Here I am in Atlanta, at the annual American Economics Association convention, with thousands of other economists.  We seem to be encased in a concrete conference center, walking between hotel meetings rooms and food courts on skybridges isolated from the street. I haven’t been outside in days.  I think I saw Ben Bernanke in the hotel gym rocking the treadmill while I worked out in my new free t-shirt advertising a software program.

New research at the AEA convention suggests that better retirement policies for older workers could also help younger workers advance in their careers. How can younger workers improve their bargaining power on the job? Make sure a large group of substitutes or competitors on the job--older workers--can just say no to further work and retire with dignity.  It is a win-win.

I'm here of course to learn about new economic research on retirement and aging, and in one of these meeting rooms I heard a paper entitled, “Is it Bad to be Green in a Greying Firm?,” written by Peter Berg, Marissa Eckrote, Mary Hamman, Daniela Hochfellner and Matthew M. Piszczek, and sponsored by the Sloan Foundation’s Future of Work and Working Longer Project.  The research suggests bad effects on younger workers if older workers stay on the job. Their data comes from Germany – a nation with comprehensive data on firms and workers— and it shows that firms may use older workers as substitutes for younger workers.  As older people delay retirement, the less experienced younger workers may not be promoted. This research could mean that while many U.S. older workers delay retirement partly because of their eroding pension security, younger workers could suffer wage loss and wage repression.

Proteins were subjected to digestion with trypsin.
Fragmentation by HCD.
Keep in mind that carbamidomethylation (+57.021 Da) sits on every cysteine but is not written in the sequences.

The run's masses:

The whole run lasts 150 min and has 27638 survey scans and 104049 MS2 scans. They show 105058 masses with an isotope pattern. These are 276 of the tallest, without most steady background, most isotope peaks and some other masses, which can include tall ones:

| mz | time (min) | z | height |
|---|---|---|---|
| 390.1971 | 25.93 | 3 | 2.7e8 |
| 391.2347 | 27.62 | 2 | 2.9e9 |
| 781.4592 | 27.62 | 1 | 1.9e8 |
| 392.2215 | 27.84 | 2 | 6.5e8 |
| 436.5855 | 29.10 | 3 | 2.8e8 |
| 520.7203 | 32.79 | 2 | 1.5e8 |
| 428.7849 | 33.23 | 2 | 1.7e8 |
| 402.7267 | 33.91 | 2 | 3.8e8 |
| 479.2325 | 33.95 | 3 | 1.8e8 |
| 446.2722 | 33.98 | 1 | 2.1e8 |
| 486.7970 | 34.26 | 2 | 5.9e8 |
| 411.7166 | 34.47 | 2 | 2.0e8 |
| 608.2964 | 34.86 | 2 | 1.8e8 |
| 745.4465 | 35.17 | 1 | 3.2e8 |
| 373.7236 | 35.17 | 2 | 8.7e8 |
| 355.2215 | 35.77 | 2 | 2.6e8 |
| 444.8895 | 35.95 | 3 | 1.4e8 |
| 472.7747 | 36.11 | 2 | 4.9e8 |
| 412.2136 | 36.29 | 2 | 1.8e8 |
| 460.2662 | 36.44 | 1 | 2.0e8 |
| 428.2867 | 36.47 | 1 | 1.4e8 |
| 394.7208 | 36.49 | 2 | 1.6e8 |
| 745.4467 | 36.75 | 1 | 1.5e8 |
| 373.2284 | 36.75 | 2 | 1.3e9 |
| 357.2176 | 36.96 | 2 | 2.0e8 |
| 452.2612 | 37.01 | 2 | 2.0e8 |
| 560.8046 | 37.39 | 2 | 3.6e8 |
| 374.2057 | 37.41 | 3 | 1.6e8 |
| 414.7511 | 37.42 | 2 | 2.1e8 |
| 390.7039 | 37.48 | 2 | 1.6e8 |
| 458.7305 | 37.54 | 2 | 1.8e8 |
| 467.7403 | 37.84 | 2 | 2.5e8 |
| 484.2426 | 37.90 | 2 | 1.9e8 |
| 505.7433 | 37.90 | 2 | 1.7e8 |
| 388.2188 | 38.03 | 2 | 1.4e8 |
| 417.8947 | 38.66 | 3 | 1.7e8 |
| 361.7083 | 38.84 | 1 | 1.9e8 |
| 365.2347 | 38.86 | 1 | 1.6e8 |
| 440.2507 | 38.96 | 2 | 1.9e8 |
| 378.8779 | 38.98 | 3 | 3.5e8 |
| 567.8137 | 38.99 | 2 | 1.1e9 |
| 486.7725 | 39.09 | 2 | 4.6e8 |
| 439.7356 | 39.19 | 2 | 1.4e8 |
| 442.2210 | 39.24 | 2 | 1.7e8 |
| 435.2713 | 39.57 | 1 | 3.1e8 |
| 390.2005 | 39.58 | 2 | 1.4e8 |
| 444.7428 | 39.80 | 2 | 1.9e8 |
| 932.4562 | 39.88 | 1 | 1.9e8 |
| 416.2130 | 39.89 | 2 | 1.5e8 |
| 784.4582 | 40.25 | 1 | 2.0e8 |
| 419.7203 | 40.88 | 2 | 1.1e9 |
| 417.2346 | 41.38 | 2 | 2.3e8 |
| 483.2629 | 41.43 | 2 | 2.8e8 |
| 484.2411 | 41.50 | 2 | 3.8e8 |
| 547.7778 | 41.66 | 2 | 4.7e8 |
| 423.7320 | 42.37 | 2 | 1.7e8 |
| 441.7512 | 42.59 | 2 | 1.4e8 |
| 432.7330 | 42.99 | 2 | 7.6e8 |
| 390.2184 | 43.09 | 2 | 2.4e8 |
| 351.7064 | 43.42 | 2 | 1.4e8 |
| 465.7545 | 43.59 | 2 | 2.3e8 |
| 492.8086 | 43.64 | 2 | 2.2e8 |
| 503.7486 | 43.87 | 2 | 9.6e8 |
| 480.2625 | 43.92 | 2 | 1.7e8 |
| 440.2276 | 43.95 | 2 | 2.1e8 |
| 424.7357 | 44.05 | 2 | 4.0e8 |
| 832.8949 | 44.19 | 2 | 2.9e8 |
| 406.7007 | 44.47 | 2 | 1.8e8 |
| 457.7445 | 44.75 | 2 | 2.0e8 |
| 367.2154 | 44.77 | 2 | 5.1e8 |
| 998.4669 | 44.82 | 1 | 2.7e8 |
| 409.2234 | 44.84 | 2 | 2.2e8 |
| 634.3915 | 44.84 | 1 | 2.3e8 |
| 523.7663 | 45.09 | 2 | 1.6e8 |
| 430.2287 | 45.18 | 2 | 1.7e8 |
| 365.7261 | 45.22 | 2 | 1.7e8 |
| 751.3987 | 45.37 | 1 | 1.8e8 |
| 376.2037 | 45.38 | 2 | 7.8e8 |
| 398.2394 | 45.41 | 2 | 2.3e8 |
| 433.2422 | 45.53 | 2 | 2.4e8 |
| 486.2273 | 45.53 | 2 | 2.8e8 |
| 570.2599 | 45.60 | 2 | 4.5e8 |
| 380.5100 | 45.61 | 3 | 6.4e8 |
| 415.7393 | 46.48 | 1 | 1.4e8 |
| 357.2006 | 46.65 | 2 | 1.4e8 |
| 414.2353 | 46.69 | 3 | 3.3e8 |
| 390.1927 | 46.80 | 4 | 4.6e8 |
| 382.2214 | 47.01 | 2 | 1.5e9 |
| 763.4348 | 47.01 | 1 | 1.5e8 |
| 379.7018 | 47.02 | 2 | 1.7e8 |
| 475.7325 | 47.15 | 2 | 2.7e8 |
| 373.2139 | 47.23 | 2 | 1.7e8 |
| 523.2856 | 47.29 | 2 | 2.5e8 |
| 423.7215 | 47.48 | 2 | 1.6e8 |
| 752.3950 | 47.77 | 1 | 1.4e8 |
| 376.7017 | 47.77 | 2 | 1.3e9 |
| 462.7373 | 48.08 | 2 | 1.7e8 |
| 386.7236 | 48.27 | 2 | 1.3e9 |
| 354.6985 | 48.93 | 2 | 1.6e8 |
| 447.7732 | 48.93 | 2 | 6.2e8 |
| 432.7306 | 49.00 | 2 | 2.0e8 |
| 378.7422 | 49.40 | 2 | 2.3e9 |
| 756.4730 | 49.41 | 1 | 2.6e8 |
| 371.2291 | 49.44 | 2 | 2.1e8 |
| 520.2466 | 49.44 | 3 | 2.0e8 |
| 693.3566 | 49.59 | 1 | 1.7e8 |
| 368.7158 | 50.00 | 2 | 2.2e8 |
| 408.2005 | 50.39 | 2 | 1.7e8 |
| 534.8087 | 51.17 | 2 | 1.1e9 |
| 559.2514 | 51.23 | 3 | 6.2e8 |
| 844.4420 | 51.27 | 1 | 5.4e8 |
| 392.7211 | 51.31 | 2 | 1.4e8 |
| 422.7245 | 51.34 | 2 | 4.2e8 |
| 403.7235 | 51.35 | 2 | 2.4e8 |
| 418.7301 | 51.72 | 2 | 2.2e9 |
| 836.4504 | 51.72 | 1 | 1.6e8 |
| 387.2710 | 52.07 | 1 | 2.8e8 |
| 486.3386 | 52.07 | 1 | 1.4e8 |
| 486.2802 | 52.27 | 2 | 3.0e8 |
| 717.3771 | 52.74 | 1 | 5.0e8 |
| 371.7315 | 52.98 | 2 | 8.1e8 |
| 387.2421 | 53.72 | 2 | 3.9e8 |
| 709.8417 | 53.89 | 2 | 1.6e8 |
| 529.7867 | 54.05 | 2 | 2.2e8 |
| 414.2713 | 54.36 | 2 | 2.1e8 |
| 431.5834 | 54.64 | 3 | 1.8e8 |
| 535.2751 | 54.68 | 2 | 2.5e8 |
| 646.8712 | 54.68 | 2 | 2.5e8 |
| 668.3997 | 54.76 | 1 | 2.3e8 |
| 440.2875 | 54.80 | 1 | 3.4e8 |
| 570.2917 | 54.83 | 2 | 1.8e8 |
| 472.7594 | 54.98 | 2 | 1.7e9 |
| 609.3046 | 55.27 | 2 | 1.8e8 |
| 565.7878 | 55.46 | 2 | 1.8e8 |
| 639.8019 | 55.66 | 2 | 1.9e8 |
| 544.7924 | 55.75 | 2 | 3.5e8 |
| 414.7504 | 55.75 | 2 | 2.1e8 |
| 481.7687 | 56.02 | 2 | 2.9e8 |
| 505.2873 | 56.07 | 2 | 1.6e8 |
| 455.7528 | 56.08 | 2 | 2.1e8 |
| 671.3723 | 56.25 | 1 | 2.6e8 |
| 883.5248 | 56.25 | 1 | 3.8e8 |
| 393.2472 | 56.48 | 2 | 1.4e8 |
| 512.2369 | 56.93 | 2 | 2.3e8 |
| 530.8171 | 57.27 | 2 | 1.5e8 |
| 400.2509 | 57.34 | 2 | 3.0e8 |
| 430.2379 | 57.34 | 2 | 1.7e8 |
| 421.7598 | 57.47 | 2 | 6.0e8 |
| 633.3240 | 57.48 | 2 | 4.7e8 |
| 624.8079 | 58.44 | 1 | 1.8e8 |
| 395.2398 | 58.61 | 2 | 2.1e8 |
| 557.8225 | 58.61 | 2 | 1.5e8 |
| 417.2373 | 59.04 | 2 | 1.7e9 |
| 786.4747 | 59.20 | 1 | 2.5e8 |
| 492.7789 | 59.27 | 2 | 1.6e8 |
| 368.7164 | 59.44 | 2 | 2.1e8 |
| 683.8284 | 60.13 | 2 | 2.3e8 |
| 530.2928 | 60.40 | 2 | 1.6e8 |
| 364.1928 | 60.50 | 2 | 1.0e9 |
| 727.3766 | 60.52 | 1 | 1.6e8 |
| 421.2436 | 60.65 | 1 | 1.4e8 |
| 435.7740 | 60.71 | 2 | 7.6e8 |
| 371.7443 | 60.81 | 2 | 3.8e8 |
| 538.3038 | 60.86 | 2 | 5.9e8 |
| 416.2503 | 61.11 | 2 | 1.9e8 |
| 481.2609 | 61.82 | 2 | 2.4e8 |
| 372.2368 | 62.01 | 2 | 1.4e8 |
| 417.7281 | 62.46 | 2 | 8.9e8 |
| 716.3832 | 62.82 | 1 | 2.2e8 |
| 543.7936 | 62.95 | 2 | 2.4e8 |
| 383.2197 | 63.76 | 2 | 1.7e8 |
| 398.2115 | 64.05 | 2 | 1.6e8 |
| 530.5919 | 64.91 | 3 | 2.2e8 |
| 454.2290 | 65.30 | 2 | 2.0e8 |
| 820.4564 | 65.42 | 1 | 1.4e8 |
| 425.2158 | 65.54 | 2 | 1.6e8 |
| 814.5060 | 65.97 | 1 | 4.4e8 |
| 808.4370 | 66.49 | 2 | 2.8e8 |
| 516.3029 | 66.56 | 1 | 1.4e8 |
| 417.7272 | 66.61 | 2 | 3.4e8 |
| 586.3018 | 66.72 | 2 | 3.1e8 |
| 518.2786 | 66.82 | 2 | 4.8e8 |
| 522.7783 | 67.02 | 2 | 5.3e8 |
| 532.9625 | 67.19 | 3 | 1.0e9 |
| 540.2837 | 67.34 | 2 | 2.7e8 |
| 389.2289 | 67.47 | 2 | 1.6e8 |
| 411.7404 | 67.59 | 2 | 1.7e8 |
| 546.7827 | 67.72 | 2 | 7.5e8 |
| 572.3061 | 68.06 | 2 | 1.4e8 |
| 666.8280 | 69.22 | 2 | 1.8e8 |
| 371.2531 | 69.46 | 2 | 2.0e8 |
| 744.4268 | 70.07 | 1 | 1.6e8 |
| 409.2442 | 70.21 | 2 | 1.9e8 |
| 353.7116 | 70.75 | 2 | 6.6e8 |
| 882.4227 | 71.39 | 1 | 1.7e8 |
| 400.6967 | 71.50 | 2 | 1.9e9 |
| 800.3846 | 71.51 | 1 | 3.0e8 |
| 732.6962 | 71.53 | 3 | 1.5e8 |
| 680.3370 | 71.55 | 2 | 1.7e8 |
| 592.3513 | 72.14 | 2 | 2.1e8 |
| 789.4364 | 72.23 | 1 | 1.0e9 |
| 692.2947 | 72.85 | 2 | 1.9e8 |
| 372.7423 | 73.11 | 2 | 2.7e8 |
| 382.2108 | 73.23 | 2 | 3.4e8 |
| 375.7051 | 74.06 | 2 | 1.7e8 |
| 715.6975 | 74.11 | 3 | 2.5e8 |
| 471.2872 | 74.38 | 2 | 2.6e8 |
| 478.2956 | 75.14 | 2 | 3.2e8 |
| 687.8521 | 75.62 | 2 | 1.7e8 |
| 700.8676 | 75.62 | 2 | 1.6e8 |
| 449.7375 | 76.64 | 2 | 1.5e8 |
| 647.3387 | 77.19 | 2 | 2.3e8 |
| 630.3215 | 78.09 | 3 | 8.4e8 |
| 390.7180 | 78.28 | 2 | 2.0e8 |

We should pay attention to how older workers are treated for three reasons:

  • 10,000 boomers are turning 65 every day;
  • out of the 11.4 million jobs expected to be added to the U.S. economy by 2026, 6.4 million will be filled by workers over 55;
  • ­ALL, I repeat, all, of the net increase in employment since 2000 -- about 17 million jobs -- was among workers aged 55 and older (calculated from the Current Population Survey).

The aging American workforce combined with older workers’ lack of retirement readiness may shape employment patterns and the strength of all workers’ bargaining power for all American workers, old and young. To be direct: the loss of bargaining power among older workers -- because many must say “yes” to any wages, hours, and working conditions offered up -- is bound to affect the rest of the labor market.